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Amazon's most significant announcement on Wednesday was not the introduction of its Kindle Fire tablet. Rather, it was the Web browser that will ship with the Kindle Fire, Amazon Silk.
Amazon Silk is based on WebKit, the open source browser engine that forms the foundation of the Apple Safari and Google Chrome browsers. But Silk's technical ancestry isn't as important as its split personality: Silk can operate as a traditional browser, in "off-cloud mode," but it also can take advantage of Amazon's cloud computing infrastructure to optimize Web page files so they load more quickly.
In "cloud mode," Silk relies on Amazon Web Services as a proxy service: Amazon becomes the middleman responsible for fulfilling the user's Web page requests. Imagine how useful all that data will be to Amazon as business intelligence.
Chester Wisniewski, senior security advisor at Sophos Canada, says Silk presents an obvious privacy problem. "All of your Web surfing habits will transit Amazon's cloud," he wrote in a blog post. "If you think that Google AdWords and Facebook are watching you, this service is guaranteed to have a record of everything you do on the Web."
[ Take a visual tour of Amazon's forthcoming Kindle Fire. ]
What Amazon is doing isn't unprecedented. The Opera Mini browser relies on remote servers to optimize Web data. BlackBerry browsers may be assigned to a BlackBerry Enterprise Server, which serves as an intermediary between the user and the Internet.
Like an ISP, Amazon will have access to data about the Internet activities of Kindle Fire users. Indeed, Amazon compares Silk's awareness of its users to that of an ISP.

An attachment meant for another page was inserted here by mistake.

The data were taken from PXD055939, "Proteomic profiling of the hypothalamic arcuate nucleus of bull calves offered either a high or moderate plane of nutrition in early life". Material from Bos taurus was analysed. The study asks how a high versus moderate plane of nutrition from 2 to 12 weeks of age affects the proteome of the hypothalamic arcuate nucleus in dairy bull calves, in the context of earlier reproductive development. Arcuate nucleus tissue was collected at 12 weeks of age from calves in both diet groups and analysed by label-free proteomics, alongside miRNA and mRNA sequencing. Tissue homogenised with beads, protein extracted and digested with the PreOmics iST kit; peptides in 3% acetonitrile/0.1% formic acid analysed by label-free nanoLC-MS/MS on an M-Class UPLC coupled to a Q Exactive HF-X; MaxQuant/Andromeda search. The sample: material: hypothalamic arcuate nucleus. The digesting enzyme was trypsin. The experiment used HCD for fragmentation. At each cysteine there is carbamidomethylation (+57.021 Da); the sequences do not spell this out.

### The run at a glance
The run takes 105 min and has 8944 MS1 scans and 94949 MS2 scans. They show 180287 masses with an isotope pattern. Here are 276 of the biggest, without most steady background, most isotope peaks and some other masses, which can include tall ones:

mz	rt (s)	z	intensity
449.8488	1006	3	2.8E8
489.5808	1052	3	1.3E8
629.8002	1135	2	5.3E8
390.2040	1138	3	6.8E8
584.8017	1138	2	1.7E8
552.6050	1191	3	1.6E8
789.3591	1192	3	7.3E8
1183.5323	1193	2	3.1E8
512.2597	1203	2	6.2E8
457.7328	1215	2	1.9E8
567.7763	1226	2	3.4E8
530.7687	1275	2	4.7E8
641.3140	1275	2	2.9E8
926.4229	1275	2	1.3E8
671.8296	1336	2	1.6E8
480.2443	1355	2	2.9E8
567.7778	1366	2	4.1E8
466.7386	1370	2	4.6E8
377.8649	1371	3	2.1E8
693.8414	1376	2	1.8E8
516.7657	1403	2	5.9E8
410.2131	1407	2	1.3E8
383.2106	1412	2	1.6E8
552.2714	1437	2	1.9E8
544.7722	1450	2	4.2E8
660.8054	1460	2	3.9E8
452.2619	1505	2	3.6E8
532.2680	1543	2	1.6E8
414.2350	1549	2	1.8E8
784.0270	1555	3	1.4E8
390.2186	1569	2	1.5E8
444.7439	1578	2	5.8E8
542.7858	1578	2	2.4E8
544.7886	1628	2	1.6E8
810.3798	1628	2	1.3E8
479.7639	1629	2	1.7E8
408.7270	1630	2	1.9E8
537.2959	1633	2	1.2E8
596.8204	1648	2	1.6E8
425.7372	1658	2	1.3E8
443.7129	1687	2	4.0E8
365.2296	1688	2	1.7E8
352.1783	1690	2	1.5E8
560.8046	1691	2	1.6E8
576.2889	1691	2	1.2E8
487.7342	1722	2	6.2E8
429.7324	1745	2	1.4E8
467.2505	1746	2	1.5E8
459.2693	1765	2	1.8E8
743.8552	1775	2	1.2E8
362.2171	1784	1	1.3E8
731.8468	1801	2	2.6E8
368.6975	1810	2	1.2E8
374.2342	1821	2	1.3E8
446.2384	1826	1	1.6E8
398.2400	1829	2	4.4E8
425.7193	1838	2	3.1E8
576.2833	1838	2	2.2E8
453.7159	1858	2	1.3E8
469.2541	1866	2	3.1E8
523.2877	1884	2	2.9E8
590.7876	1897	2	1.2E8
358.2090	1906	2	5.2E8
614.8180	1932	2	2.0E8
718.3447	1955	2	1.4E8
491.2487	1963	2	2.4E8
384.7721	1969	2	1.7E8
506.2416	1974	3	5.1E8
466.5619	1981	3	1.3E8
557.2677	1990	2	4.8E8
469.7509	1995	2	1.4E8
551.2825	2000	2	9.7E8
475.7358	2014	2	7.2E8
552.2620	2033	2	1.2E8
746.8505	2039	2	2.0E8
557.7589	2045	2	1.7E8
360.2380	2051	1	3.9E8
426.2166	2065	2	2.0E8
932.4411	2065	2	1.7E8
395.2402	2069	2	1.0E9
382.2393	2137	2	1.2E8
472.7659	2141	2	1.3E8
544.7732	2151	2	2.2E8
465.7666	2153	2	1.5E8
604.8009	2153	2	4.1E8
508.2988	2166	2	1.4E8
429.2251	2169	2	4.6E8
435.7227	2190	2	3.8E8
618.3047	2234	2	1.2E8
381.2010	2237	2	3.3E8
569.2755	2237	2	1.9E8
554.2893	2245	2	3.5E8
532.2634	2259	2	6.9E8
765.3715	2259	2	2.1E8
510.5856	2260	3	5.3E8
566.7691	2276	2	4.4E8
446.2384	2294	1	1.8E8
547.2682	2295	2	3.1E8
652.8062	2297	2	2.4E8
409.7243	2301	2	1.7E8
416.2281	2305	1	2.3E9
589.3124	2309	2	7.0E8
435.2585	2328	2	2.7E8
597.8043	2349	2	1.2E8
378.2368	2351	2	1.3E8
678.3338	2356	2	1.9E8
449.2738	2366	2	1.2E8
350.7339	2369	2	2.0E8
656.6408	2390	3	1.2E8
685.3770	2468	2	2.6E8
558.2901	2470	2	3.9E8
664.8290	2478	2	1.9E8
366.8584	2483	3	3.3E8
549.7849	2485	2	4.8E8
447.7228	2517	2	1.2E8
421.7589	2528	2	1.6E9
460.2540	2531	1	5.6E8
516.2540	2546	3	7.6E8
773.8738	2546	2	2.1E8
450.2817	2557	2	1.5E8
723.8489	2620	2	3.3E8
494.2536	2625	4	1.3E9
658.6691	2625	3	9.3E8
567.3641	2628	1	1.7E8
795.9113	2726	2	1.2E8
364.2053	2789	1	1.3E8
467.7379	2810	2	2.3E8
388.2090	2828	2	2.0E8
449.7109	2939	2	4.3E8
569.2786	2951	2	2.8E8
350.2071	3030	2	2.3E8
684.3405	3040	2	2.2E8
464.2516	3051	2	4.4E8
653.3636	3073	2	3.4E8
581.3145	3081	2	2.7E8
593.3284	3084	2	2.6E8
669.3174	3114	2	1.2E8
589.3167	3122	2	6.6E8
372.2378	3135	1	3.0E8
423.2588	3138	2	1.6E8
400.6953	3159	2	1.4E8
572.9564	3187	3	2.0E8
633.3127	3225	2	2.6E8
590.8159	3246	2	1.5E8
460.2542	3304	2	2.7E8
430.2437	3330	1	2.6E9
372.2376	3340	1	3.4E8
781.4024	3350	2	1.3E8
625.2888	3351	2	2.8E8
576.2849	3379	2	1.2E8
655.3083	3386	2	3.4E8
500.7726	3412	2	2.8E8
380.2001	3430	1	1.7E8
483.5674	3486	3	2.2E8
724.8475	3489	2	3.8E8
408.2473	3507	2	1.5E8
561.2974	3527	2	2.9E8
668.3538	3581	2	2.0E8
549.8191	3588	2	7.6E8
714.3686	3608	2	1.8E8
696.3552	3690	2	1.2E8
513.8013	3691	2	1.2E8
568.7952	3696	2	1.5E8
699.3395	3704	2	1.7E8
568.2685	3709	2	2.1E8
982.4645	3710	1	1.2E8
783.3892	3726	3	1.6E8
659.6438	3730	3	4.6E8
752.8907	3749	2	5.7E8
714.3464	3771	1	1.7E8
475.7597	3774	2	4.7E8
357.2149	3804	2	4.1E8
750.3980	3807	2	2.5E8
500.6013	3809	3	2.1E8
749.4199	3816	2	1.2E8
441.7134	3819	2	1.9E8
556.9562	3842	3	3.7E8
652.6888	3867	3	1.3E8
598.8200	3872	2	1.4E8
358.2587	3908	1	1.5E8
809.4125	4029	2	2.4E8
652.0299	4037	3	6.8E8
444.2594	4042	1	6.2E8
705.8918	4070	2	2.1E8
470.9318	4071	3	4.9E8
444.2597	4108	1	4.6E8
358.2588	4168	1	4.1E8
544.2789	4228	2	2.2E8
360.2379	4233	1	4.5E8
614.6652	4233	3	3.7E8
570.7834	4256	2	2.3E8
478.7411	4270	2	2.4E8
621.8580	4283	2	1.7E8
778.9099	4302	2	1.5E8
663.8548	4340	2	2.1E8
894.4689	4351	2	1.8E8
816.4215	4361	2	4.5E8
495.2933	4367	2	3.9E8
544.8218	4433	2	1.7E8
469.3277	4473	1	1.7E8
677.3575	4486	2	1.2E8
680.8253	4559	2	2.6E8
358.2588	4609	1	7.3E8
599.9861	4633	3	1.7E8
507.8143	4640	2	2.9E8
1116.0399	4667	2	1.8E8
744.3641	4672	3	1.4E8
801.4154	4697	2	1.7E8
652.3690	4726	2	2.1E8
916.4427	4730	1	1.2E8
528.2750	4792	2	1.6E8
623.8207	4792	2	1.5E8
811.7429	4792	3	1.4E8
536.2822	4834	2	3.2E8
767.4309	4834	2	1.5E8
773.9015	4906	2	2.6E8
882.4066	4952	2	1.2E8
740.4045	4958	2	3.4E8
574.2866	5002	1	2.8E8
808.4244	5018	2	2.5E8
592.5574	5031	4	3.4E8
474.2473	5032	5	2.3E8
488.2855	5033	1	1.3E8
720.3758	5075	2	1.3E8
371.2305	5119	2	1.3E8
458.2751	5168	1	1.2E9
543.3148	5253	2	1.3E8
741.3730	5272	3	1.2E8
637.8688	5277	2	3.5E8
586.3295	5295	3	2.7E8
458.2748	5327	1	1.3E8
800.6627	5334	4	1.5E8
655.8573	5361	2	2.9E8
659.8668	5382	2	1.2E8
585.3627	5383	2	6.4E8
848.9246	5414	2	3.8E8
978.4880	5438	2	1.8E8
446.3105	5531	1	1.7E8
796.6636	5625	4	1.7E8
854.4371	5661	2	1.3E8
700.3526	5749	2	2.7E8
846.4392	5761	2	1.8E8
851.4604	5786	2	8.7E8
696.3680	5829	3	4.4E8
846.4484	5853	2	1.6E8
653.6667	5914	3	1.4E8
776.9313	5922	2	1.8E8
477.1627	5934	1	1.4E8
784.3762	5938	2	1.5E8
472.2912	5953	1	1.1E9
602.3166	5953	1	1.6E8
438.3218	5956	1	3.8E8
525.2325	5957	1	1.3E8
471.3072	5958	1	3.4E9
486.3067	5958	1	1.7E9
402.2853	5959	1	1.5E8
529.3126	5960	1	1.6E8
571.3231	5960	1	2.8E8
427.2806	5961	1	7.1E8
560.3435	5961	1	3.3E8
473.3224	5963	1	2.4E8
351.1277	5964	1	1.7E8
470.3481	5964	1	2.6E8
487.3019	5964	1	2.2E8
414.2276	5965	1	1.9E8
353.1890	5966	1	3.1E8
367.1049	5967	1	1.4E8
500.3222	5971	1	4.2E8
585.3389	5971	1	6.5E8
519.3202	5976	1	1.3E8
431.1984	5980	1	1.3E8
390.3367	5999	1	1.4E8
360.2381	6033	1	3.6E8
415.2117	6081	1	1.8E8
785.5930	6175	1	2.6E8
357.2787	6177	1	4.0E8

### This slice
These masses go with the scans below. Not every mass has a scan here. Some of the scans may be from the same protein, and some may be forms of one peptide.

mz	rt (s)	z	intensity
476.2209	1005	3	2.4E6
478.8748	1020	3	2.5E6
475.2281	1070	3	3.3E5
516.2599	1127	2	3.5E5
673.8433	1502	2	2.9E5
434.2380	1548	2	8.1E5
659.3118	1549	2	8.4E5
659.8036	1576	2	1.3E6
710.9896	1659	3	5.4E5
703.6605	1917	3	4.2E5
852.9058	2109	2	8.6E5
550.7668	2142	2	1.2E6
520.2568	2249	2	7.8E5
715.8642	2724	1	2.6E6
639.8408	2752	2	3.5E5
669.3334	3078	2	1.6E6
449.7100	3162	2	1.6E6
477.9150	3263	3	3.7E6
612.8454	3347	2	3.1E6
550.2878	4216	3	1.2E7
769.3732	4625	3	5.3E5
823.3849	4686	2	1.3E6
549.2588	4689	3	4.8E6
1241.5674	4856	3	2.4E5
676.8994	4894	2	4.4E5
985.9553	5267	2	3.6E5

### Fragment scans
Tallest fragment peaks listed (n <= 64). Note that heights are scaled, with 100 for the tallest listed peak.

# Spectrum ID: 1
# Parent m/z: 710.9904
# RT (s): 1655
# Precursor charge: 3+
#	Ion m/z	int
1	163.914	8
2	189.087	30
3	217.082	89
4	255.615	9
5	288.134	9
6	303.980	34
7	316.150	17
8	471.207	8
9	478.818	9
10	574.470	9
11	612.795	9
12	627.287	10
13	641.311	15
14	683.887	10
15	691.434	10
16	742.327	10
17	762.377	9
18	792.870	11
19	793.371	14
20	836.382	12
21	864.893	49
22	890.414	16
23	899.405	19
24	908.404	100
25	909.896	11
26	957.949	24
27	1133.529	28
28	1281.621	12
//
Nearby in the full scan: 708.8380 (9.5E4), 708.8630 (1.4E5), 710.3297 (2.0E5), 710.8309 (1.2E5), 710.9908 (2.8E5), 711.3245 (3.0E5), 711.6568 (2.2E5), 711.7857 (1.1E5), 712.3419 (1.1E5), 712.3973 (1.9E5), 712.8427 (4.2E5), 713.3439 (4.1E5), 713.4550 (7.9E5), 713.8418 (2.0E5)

"[L]ike most Internet service providers and similar services that enable you to access the Web, the content of webpages you visit using Amazon Silk passes through our servers and may be cached to improve performance on subsequent page loads," the company states in its Silk Terms & Conditions.
Amazon notes that it temporarily logs Web URLs and identifiers like IP and MAC addresses to help with technical issues. "We generally do not keep this information for longer than 30 days," the company states, which means there may be circumstances when data is retained for longer periods.
But unlike an ISP, Amazon will also be presenting SSL certificates on behalf of users, and will thus have even more intimate knowledge of what users are doing online.
As Wisniewski observes, a U.S. court order would make it easy to monitor the online activities of a Kindle Fire user, at least in "cloud mode." Other governments are also likely to see Amazon as a one-stop data shop for Kindle Fire users, to judge by RIM's experience in India and the United Arab Emirates.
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